The Flint mayor and his state representative wife used the city’s official emergency contact system to push attendance at their own Easter egg roll event last week.

Mayor Sheldon Neely and his wife, state Rep. Cynthia Neeley (D) hosted a “Golden Egg Hunt” Thursday, April 6, prior Easter.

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Neeley used the city’s Emergency Alert System to invite people to attend:

“Please join Mayor Sheldon Neeley for an Easter Egg Hunt today, Thursday, April 6, from 4 to 6 p.m. on the lawn behind Flint City Hall,” the message read. “This event is free for all kids ages 0-11 years old. We hope to see you there.”

Flint city councilwoman Tonya Burns was quick to denounce the apparent abuse of the system, writing on Facebook, “At no point should the City of Flint’s Emergency Alert System be used for an Easter Egg Hunt notification when not one resident was notified about Pump Station #5 that suffered catastrophic mechanical failure whereas Flint residents had 1-3 feet of standing water that ruined their furnaces, hot water heaters, washer/dryers, drywall, flooring, furniture and etc. and we’re left scrambling for help. Emergency alert systems are in place for emergencies only.”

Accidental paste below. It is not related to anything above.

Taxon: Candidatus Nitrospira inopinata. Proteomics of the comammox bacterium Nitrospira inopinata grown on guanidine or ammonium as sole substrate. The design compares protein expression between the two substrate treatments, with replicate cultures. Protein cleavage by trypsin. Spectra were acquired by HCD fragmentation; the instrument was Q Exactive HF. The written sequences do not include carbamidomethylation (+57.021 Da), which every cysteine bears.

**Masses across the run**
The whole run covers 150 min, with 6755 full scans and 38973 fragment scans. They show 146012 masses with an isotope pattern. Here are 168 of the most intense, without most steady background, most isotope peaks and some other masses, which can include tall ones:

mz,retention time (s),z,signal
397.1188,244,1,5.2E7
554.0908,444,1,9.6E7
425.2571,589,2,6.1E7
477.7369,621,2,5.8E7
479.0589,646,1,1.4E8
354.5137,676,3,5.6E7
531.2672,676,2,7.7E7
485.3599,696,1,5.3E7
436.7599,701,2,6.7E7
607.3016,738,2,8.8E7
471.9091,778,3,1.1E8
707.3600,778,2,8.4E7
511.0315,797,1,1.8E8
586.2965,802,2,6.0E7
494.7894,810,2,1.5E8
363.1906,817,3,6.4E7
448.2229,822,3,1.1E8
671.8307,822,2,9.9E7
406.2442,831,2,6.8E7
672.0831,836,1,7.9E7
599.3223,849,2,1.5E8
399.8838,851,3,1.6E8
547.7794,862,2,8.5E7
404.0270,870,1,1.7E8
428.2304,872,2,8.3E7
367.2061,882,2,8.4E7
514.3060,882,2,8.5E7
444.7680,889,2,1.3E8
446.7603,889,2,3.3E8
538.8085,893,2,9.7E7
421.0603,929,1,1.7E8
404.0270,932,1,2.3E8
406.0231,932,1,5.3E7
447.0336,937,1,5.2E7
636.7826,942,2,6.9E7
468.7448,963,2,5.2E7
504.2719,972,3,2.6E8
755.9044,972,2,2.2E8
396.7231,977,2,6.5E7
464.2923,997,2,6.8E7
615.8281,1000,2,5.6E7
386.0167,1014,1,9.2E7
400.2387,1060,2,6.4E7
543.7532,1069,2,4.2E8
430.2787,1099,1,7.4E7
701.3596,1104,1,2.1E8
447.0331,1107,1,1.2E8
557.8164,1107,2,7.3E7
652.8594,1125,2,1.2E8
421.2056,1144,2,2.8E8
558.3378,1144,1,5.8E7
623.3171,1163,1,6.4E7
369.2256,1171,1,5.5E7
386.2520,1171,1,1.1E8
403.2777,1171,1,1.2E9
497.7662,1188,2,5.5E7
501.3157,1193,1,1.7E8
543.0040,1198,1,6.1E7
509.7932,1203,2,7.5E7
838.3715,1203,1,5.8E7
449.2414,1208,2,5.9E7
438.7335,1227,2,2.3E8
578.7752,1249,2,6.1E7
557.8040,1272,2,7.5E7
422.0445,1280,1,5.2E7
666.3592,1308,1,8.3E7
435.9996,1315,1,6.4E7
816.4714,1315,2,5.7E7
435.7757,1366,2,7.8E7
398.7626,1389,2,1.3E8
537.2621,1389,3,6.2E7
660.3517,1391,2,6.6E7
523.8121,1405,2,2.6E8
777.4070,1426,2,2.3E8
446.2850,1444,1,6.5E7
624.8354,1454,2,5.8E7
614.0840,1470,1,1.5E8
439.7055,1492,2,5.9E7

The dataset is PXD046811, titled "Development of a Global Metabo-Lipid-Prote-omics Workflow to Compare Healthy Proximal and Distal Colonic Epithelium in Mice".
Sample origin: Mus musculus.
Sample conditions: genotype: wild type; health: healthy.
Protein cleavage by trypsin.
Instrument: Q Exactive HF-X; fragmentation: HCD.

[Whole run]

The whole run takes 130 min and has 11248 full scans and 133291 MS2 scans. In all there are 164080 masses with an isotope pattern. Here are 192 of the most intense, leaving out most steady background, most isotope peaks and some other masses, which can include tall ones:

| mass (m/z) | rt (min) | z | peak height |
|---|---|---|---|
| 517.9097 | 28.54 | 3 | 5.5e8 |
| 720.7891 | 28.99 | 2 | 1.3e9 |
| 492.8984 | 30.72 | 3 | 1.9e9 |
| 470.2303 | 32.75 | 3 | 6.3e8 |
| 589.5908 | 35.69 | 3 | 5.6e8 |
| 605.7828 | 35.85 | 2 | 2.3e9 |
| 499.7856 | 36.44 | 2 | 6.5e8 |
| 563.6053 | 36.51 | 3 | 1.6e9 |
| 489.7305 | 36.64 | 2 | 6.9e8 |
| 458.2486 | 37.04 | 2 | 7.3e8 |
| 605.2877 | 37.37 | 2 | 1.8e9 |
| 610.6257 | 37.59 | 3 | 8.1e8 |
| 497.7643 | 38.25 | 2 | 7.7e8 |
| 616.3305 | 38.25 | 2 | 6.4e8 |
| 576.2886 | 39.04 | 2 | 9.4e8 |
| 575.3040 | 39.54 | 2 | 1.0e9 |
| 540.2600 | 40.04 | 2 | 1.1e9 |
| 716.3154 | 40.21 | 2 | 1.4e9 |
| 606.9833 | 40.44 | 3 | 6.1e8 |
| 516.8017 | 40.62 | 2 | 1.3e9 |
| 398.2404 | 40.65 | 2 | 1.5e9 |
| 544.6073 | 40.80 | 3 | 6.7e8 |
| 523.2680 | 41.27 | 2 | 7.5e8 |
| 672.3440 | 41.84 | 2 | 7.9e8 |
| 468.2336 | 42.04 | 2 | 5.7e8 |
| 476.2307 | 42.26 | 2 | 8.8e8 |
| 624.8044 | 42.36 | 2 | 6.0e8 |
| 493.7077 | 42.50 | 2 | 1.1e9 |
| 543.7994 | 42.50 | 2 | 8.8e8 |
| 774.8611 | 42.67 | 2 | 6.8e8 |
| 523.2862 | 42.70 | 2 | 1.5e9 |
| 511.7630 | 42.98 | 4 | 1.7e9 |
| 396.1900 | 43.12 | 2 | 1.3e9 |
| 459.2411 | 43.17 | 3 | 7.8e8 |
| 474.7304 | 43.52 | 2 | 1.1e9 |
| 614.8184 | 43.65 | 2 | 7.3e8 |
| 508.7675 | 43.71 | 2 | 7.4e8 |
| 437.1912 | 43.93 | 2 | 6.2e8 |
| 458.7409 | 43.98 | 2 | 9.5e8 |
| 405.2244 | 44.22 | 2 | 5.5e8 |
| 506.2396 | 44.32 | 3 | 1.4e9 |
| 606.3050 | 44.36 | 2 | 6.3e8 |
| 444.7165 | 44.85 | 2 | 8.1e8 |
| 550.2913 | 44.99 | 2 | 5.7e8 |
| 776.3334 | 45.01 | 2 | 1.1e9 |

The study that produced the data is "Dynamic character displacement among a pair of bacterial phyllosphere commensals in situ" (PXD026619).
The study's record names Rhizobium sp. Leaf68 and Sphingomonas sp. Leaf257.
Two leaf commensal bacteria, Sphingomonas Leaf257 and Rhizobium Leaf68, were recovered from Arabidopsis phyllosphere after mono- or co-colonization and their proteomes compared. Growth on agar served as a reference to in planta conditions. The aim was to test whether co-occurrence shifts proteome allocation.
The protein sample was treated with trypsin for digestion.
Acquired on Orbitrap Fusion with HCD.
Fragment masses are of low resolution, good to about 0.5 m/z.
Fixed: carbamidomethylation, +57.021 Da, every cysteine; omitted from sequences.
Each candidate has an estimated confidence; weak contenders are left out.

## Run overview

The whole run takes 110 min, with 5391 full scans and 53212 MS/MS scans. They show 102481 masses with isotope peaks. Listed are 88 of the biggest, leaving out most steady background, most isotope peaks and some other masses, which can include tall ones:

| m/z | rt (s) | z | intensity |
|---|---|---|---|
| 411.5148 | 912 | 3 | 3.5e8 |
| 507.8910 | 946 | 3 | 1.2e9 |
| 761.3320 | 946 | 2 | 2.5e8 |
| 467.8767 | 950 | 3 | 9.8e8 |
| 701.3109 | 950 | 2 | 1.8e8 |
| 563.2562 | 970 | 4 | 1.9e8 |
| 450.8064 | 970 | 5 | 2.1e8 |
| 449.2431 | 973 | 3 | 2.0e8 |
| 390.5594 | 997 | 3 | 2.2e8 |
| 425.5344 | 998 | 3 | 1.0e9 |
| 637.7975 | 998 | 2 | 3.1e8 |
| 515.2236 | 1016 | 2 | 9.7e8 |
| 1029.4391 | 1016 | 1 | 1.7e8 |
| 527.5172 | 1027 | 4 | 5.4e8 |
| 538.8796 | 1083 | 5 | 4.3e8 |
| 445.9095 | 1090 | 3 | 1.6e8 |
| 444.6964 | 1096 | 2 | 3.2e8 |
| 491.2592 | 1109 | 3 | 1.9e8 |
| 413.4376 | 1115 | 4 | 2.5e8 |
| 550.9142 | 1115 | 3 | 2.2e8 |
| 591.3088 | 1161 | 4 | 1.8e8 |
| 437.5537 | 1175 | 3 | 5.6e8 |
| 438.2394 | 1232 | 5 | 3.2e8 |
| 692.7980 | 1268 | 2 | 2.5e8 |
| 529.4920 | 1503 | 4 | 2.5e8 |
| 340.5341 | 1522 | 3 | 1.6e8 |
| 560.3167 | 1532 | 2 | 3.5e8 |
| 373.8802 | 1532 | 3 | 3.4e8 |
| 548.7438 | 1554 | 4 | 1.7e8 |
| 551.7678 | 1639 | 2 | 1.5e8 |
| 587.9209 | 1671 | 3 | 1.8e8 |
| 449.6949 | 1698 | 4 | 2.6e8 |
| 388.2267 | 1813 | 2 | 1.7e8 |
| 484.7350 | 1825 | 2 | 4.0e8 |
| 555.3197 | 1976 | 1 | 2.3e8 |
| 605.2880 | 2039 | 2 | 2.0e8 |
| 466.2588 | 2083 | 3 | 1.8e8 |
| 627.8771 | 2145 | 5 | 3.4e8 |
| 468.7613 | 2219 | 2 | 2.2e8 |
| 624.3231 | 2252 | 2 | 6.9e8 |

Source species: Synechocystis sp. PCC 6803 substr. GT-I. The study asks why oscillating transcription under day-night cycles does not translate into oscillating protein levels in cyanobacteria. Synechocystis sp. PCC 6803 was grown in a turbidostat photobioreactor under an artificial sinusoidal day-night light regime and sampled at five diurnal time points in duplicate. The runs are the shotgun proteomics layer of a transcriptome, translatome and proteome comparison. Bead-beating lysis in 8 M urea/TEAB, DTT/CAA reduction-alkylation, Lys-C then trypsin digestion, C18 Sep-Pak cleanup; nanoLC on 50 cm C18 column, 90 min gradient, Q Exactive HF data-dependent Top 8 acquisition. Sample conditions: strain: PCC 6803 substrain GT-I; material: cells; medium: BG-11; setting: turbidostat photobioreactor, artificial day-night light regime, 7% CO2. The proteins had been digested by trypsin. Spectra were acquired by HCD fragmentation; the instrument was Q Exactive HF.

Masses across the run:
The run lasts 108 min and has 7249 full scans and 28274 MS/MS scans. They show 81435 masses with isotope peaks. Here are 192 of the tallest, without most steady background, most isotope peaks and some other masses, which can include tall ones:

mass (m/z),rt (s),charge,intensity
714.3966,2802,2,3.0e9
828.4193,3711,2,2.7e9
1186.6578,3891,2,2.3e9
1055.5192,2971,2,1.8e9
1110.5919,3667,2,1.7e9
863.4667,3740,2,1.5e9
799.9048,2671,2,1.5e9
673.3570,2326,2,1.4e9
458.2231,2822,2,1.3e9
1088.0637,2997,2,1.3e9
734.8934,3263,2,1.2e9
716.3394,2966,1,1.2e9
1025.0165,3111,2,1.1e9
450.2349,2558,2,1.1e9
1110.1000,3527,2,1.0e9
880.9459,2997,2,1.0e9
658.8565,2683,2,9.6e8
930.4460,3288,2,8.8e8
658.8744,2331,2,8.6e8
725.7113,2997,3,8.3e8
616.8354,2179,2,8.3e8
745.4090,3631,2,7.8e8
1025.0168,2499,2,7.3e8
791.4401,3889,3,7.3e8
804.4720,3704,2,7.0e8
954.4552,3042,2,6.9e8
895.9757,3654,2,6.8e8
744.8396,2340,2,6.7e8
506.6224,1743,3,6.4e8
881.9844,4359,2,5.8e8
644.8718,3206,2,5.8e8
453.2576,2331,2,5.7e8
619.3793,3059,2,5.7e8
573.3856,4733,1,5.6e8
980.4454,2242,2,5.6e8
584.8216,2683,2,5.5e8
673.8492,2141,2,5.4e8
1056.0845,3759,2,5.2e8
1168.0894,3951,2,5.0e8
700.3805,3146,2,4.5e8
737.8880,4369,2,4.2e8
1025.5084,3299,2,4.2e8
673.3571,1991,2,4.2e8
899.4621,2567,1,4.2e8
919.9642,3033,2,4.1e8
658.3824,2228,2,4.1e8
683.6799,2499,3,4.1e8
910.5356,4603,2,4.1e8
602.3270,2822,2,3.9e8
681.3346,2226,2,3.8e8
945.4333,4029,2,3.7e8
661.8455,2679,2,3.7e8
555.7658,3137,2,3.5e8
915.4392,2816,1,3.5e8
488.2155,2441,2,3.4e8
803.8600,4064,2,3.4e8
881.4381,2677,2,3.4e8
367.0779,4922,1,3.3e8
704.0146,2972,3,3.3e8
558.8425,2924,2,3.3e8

Flint launched the Emergency Alert System in March and announced a broad array of messages it would be sending, including “street maintenance, boil water advisories, missing children, active shooter alerts, natural disasters, and evacuation or shelter in place notices,” Mlive reported.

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Alert Flint is “a program of the CodeRED emergency notification system, which operates in thousands of municipalities across the country,” according to Mlive.

Flint’s population recently dropped to its lowest point in 110 years, ABC 12 reported in January.

The city suffered a 21 percent population decline from 2010 to 2020, to 81,000 residents.